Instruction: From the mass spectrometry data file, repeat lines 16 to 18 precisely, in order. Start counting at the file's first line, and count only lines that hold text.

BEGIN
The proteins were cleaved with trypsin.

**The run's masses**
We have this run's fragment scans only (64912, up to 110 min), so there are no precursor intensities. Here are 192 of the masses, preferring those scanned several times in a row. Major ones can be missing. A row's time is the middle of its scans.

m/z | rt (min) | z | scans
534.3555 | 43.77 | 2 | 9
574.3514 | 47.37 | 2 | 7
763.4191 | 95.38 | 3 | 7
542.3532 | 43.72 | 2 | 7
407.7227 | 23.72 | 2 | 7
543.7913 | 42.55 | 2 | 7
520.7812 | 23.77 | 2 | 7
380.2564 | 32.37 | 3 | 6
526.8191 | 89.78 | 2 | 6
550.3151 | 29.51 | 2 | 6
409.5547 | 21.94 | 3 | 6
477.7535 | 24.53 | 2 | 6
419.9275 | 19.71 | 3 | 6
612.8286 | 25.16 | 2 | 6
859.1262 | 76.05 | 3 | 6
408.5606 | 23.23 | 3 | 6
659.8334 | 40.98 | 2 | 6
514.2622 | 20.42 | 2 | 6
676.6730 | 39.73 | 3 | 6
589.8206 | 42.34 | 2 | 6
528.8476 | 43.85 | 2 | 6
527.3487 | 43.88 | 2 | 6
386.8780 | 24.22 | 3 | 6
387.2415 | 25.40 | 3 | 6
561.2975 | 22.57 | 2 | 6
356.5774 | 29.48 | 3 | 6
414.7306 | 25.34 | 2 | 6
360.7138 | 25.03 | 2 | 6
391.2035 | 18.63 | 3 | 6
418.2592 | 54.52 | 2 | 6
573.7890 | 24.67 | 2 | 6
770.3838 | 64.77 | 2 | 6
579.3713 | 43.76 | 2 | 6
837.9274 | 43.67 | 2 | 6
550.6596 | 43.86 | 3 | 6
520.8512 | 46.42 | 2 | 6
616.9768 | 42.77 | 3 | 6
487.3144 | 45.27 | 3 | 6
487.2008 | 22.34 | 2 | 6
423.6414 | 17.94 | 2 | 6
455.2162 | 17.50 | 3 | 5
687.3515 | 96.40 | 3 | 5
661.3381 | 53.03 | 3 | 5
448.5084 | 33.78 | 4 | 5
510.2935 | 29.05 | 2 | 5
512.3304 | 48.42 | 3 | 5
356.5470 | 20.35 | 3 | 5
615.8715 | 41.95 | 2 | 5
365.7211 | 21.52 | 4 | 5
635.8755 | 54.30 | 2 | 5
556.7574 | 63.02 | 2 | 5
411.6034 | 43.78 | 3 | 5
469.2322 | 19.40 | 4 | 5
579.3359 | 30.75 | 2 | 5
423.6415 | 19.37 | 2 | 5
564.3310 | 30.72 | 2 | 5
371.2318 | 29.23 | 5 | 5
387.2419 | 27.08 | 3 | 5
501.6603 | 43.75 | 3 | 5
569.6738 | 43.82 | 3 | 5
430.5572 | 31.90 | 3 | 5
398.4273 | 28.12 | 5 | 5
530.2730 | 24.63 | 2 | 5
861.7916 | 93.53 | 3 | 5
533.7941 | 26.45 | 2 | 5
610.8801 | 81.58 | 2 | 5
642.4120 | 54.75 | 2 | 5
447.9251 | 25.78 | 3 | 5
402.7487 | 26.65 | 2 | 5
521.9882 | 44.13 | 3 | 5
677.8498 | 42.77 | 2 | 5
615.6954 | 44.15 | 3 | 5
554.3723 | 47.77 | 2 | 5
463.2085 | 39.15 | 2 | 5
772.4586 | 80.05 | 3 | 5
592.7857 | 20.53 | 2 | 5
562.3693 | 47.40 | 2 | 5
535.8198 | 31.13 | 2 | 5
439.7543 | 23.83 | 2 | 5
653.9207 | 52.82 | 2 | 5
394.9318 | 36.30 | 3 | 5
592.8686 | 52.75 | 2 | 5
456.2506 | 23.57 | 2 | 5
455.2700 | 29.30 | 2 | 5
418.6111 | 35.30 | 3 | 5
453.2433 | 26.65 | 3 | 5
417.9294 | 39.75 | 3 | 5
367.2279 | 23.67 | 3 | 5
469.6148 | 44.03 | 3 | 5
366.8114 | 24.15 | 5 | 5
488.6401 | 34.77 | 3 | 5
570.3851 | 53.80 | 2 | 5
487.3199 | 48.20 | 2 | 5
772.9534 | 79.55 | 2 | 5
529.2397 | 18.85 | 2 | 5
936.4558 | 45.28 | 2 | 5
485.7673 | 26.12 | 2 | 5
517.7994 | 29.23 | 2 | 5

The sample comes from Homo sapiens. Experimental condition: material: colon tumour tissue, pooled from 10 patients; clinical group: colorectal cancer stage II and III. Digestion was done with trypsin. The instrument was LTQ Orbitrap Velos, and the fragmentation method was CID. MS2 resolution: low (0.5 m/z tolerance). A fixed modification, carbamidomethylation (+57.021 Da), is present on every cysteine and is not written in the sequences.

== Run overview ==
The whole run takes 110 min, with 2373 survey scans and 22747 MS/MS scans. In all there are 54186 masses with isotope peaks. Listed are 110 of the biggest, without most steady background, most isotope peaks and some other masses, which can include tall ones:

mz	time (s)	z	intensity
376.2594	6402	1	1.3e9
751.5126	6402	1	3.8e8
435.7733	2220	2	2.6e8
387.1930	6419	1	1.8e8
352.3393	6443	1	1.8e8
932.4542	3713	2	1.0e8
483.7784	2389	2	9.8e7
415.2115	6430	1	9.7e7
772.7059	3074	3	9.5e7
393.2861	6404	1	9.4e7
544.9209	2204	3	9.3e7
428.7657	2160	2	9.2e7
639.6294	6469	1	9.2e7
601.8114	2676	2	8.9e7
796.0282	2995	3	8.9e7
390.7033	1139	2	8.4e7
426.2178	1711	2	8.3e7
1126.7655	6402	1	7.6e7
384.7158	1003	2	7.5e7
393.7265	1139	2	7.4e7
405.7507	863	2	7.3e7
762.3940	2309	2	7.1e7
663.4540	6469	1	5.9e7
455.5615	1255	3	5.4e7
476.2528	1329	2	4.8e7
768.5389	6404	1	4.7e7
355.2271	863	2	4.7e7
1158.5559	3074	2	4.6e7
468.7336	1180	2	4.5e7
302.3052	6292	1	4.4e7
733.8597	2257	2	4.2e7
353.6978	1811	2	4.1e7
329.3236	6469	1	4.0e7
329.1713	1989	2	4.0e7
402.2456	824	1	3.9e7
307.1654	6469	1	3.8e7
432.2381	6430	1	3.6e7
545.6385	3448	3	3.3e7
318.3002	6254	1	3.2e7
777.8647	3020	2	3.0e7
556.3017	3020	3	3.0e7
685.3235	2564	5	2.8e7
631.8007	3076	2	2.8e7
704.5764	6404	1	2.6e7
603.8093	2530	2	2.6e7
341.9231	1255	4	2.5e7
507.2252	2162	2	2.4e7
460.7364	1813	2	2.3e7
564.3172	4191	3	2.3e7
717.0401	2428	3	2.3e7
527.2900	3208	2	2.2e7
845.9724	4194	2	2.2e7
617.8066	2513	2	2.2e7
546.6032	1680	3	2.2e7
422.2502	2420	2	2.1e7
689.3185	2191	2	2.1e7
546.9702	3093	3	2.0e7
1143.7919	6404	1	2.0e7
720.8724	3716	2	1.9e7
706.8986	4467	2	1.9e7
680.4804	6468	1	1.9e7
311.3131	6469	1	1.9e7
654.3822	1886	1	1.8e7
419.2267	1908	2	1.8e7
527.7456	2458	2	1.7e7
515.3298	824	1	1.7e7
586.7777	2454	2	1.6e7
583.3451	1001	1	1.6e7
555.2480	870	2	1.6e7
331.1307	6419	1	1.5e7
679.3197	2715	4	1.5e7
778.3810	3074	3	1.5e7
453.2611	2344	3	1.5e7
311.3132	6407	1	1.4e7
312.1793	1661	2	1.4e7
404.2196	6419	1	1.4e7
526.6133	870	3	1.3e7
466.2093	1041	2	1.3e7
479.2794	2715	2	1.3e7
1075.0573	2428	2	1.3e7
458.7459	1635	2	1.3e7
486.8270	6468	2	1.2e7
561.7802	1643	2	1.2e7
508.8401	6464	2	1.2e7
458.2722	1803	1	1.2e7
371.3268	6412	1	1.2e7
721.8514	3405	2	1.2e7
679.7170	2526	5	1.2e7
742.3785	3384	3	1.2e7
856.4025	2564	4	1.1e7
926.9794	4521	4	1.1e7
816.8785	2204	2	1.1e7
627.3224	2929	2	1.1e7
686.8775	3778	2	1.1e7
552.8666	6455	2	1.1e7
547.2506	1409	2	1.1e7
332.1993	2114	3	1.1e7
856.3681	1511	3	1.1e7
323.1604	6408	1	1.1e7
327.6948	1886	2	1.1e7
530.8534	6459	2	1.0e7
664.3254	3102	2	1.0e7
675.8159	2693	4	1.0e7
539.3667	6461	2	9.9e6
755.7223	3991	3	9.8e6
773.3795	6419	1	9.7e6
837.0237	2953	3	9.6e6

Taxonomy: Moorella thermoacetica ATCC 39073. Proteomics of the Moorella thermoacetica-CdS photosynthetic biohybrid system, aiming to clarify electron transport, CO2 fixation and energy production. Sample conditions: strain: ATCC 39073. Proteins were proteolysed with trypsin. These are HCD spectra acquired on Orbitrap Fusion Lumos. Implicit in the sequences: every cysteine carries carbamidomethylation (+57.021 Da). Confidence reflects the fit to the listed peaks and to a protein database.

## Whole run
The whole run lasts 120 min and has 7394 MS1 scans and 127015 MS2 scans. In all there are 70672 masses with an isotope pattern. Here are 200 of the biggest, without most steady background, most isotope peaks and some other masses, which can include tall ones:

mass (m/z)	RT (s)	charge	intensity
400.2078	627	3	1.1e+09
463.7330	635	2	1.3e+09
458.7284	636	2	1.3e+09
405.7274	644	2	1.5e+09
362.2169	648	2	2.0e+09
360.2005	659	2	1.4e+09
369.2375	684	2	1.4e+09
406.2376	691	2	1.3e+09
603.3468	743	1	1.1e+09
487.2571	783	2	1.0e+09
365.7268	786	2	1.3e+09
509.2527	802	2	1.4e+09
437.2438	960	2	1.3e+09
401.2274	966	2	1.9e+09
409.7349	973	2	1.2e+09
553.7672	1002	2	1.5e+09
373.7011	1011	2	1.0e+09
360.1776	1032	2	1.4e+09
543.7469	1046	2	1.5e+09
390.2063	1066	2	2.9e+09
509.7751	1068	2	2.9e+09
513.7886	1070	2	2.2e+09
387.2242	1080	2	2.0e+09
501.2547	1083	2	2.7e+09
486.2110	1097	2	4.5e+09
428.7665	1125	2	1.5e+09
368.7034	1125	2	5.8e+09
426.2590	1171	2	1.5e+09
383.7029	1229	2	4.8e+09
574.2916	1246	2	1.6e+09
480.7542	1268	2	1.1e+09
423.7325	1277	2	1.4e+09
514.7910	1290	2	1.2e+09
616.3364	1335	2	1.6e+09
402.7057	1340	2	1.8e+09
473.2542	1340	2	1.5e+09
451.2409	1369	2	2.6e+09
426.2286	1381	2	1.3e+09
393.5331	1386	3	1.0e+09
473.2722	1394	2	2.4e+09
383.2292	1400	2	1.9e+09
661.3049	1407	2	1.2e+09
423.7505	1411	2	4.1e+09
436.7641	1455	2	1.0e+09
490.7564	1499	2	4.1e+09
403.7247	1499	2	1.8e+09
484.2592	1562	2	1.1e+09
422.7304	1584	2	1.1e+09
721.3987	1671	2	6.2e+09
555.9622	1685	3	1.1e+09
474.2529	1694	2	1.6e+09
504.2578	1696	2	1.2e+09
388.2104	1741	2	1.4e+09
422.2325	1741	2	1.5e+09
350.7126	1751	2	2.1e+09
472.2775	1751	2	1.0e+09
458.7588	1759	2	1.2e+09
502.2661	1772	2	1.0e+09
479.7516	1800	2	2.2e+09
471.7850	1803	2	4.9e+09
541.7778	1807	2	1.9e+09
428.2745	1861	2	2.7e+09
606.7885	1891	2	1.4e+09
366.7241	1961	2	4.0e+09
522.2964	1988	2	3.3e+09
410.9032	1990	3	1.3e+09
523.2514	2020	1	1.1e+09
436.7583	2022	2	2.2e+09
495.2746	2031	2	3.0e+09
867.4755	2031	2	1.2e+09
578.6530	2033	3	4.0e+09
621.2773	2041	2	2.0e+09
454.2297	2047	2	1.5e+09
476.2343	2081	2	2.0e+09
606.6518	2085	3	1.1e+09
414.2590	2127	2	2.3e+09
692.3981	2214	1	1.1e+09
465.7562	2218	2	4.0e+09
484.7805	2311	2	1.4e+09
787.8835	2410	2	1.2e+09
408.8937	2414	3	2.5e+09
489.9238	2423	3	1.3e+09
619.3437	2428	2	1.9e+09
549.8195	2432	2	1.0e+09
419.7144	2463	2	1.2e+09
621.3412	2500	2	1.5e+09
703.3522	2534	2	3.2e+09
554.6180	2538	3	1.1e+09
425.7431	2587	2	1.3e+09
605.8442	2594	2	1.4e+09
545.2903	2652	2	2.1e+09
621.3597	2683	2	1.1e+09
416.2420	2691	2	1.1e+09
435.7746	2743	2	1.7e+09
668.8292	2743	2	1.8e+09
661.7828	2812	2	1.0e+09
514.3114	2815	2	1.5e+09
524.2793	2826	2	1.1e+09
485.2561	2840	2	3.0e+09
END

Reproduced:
477.7535 | 24.53 | 2 | 6
419.9275 | 19.71 | 3 | 6
612.8286 | 25.16 | 2 | 6